Dear Dr Laura,
I’m HIV positive and in reasonable health, but need to start going to the gym. Is there anything I need to think about before starting a fitness/gym regime given my status and what are the benefits of being more physically fit?
If you are in reasonable health your HIV makes no difference at all. Several studies show the same benefits of exercise if you have HIV. A recent scientific paper summarised findings of 24 different studies of exercise (at least 3 times a week for at least 5 weeks) in people with HIV. Exercise SIGNIFICANTLY improved:
Cardiorespiratory status (health of heart/lungs)
Symptoms of depression
Quality of life
Some of the studies even looked at whether exercise affects HIV in terms of your viral load or CD4 – there was no harm AT ALL.
Another exercise benefit is for fatty liver – excess liver fat is very common in modern society and exercise, even if you don’t lose weight, significantly reduces liver fat. Exercise is GOOD. My favourite website, NHS Choices, says: “If exercise were a pill, it would be one of the most cost-effective drugs ever invented”. The website tells you how much exercise, and what type, to aim for and even includes NHS fitness videos: nhs.uk/conditions/nhs-fitness-studio/. Because people with HIV are at a higher risk than people without HIV of age-related diseases, it could be argued that keeping healthy, including exercise, is particularly important for you.
For every 10 people you ask you’ll probably get 10 different answers about which types of exercise are best for you, but here are some simple tips:
Mix it up: varying types of exercise means you are less likely to get bored or stuck in a rut. Combining strength (weights, resistance bands and body weight exercises like push ups) with aerobic training (cycling, running, swimming – things that get you out of puff) will maximise benefits.
Incorporate exercise into your daily routine: stairs instead of lifts, walking up escalators, cycling instead of catching the bus – anything that replaces sitting or standing still with moving around will improve your fitness. Once it becomes habit, you won’t even notice you’re doing it.
Work out with others: if you struggle to stay motivated, classes may be a good option (there’s nothing like the sight of other people to stop you giving up!). Or go for a brisk walk or run with a friend once a week – when you’re tempted to give it a miss the fear of letting someone down may help.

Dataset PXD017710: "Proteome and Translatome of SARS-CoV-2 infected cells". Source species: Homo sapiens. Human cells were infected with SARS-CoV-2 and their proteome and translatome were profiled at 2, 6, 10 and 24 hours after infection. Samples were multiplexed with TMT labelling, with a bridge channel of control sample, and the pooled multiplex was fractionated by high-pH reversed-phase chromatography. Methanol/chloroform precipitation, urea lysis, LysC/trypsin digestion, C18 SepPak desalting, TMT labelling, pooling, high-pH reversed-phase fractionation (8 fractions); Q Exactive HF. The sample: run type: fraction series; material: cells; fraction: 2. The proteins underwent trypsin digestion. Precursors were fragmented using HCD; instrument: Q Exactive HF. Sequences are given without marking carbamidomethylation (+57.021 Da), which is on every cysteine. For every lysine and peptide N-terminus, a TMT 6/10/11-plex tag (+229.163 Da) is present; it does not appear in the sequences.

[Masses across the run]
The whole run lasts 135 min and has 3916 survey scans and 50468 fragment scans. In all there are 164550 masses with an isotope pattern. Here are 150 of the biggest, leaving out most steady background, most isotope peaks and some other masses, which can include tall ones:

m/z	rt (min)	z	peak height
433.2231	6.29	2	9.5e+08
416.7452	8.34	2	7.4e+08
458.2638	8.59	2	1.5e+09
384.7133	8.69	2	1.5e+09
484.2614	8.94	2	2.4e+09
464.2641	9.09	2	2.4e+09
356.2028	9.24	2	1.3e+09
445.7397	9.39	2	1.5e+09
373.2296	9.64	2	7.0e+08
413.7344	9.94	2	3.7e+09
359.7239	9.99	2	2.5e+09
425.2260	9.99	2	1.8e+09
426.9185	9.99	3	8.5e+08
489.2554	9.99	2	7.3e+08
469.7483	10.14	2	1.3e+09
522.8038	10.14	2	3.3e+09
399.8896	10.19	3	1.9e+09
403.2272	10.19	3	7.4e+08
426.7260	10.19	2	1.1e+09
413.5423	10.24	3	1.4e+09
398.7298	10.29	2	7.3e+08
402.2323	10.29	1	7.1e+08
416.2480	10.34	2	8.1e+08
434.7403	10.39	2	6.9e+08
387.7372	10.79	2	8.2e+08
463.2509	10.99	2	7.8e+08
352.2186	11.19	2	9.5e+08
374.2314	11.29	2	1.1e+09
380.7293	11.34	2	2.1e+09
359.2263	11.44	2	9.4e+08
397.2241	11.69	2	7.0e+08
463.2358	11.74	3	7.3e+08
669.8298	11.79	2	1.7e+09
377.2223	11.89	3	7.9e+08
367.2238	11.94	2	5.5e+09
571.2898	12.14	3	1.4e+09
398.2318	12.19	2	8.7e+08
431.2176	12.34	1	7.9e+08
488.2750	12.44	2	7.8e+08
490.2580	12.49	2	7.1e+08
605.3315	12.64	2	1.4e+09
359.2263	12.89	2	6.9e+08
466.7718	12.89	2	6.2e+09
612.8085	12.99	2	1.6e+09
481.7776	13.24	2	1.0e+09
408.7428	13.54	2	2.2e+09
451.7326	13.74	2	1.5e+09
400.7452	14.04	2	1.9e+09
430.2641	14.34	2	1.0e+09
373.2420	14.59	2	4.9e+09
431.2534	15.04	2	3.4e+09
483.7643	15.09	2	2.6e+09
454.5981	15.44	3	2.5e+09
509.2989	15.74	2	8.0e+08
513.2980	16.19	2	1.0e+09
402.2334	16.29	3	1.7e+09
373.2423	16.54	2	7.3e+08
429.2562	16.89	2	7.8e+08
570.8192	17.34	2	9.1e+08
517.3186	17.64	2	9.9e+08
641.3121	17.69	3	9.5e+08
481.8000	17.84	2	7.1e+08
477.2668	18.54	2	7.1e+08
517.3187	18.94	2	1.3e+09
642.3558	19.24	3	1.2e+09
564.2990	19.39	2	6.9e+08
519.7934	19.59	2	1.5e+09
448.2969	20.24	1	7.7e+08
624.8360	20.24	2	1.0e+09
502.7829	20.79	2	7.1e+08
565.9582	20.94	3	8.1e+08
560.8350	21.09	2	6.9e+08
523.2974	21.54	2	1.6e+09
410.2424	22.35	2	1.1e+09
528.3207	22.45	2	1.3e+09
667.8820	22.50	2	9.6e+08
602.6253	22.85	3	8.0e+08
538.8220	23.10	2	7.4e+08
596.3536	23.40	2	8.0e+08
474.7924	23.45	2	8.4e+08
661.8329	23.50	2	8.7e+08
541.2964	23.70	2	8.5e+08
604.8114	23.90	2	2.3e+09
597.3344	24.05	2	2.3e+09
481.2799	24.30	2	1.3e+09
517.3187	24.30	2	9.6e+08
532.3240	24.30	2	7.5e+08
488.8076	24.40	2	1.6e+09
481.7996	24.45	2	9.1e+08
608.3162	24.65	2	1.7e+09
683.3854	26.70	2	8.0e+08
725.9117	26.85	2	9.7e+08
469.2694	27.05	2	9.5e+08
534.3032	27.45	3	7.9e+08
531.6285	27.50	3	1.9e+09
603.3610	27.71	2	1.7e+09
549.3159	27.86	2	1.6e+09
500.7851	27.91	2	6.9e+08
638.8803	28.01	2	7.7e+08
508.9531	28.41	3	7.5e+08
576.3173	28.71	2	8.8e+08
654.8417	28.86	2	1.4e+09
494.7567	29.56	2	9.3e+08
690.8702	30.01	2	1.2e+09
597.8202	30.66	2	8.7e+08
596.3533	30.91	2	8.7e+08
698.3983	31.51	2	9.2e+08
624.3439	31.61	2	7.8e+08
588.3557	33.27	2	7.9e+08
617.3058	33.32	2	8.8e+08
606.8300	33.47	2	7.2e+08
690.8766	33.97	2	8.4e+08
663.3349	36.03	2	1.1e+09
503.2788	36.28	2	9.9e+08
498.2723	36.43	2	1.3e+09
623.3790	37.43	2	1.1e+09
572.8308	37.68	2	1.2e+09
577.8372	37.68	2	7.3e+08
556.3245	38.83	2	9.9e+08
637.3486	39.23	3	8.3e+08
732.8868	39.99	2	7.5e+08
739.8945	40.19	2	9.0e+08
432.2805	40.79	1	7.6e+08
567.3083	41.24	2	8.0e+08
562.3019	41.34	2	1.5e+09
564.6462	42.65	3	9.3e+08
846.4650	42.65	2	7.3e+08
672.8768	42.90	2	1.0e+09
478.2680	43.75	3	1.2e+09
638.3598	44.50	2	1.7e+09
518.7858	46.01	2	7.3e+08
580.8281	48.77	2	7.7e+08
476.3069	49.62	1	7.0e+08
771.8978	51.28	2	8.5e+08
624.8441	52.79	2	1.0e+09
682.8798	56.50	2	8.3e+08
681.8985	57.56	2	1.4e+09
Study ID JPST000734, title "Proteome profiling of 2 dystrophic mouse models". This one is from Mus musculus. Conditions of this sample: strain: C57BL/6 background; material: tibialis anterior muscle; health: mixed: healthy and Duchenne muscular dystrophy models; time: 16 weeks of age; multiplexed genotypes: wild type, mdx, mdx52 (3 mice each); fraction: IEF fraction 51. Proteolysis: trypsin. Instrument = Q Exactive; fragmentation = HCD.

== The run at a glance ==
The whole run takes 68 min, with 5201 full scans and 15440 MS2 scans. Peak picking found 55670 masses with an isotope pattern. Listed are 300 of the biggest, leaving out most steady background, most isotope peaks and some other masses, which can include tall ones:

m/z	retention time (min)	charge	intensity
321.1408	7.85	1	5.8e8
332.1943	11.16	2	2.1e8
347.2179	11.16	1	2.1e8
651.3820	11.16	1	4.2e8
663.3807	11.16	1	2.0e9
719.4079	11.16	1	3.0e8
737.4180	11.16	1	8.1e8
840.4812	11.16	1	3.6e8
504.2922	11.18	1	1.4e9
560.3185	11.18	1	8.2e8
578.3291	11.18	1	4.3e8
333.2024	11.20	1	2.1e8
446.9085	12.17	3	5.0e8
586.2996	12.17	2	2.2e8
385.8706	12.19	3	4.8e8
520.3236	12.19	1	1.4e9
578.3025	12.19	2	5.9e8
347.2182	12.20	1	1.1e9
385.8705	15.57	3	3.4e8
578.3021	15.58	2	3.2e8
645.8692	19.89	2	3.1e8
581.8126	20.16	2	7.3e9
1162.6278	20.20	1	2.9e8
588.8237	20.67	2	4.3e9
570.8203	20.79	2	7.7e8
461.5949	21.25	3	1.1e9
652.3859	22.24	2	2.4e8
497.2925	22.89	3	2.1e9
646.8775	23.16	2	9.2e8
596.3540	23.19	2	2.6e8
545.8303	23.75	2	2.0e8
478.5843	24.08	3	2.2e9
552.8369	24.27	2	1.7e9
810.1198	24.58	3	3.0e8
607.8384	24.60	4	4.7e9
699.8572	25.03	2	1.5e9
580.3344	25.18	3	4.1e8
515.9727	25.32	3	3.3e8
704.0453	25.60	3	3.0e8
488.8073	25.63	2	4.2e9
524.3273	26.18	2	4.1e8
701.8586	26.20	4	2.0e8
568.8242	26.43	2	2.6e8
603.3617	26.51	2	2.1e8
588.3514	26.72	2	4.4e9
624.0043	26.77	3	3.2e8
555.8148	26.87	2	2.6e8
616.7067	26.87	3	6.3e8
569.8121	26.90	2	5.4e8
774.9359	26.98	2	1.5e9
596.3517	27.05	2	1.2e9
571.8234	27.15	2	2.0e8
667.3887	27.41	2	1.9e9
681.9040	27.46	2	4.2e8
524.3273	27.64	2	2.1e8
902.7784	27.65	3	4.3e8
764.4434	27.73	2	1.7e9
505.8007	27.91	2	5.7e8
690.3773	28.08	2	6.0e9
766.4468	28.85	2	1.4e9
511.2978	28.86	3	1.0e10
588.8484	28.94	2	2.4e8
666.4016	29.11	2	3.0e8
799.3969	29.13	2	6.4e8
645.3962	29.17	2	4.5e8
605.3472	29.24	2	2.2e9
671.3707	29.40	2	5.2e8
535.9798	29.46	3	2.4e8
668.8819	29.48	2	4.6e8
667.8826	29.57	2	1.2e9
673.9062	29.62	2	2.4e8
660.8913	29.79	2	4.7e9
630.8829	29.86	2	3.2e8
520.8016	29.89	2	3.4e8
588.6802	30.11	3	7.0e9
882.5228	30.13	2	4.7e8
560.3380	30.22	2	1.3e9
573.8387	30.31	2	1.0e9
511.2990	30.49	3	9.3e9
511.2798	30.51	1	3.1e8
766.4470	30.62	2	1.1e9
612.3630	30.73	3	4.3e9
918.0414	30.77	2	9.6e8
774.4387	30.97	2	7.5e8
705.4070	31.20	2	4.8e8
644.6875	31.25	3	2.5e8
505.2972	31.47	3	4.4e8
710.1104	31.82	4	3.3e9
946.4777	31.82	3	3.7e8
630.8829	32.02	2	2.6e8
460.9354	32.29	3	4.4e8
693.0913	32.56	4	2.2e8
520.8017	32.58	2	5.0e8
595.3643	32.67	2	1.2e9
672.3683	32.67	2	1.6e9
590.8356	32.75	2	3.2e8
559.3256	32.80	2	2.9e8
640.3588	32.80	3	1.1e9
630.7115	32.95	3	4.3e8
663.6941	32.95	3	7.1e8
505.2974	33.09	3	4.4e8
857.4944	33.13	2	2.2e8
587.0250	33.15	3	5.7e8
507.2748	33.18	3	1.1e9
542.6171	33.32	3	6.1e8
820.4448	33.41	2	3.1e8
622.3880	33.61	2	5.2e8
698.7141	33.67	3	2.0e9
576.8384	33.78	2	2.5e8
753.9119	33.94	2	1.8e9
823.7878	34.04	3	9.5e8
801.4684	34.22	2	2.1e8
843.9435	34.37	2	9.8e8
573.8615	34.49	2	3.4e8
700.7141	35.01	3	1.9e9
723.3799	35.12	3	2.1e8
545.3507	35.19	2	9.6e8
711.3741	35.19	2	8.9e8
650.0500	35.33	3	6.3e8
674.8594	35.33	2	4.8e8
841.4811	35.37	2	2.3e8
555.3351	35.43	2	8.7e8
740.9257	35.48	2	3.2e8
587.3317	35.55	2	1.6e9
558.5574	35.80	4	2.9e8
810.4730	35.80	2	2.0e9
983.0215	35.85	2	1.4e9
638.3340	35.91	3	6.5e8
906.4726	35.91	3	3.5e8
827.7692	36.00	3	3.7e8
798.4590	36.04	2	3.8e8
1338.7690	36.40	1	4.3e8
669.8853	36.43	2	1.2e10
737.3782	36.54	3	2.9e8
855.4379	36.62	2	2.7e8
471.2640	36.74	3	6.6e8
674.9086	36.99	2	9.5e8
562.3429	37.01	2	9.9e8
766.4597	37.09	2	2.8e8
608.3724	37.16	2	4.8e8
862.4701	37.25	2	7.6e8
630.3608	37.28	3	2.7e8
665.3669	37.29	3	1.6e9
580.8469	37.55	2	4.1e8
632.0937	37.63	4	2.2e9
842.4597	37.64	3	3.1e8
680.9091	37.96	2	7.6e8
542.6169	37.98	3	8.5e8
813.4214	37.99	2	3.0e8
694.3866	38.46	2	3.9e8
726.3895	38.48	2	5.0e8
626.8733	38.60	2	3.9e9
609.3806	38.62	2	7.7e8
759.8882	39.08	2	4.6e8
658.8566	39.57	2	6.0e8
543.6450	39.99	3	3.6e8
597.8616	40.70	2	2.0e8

Do things you enjoy. Hate spinning? Find an alternative! Interested in mindfulness? Then try exercises like pilates and yoga.
There is always enough time! We’re all busy and ‘not enough time’ is a common excuse, BUT even short bursts of exercise can be beneficial. There are numerous resources for high intensity interval training (HIIT) for example, which some people swear by. The scientific evidence of benefit is mixed, but I could find no studies showing harm and I believe anything is better than nothing.
Warm up before and stretch after: this needn’t take long and can help reduce soreness after a workout. Intense weight training can lead to DOMS (delayed onset muscle soreness) but some evidence suggests mild aerobic activity (for example, a gentle cycle after leg weights) can help reduce this. Again, there is loads of material and advice out there including free videos and apps.
Rest days: most experts recommend at least 2 rest days a week for recovery. Life is too short to not have fun so I also encourage people to treat themselves. Have a pub lunch on a Sunday – just walk there first!
So are there any particular concerns about exercise that people with HIV need to worry about? One of the ‘side effects’ of exercise can be a change to some of the blood tests your clinic checks to monitor your treatment and health. This doesn’t mean you should stop exercising, but if a test is abnormal, you may be asked about recent exercise and your clinic may ask you stop exercising for a short time to see if the test goes back to normal.
One example is ALT: a protein from the liver, measured in blood; we test it to look for liver inflammation (due to drugs, including HIV drugs, alcohol and infections including syphilis and hepatitis C). However, ALT is also in muscles so if you’ve had a workout the ALT can go up. The clinic can check if ALT is more likely from the muscle or liver by doing some extra blood tests.
The other thing to consider is supplements:
Impact on tests: creatine supplements cause an increase in a blood test called creatinine, which clinics check to make sure the kidneys are healthy. If your creatinine goes up you may get a phone call to repeat it. Make sure the clinic knows you are taking creatine and stop creatine before your tests: it’s cleared pretty quickly from the body so stopping it 48-72 hours before your blood test will be plenty.
Interactions with HIV meds: certain minerals (for example, calcium, iron, magnesium) reduce some HIV drug levels. Check with your clinic or on the HIV Liverpool website or app hiv-druginteractions.org/
Check the label: some ‘natural’ supplements contain other things, for example, anabolic steroids, which, if you want to know more about steroids, I wrote about them last year for Boyz: boyz.co.uk/boyz-doc-on-steroids/
So, exercise helps people look, feel and function better. Your HIV is no barrier at all. Good luck, work out well and remember to rest too.
Dr Laura Waters is an HIV and sexual health consultant at the Mortimer Market clinic and the Boyz Doc. Dr Laura answers your questions every two weeks in Boyz. If you have a question for Dr Laura please email her at firstname.lastname@example.org.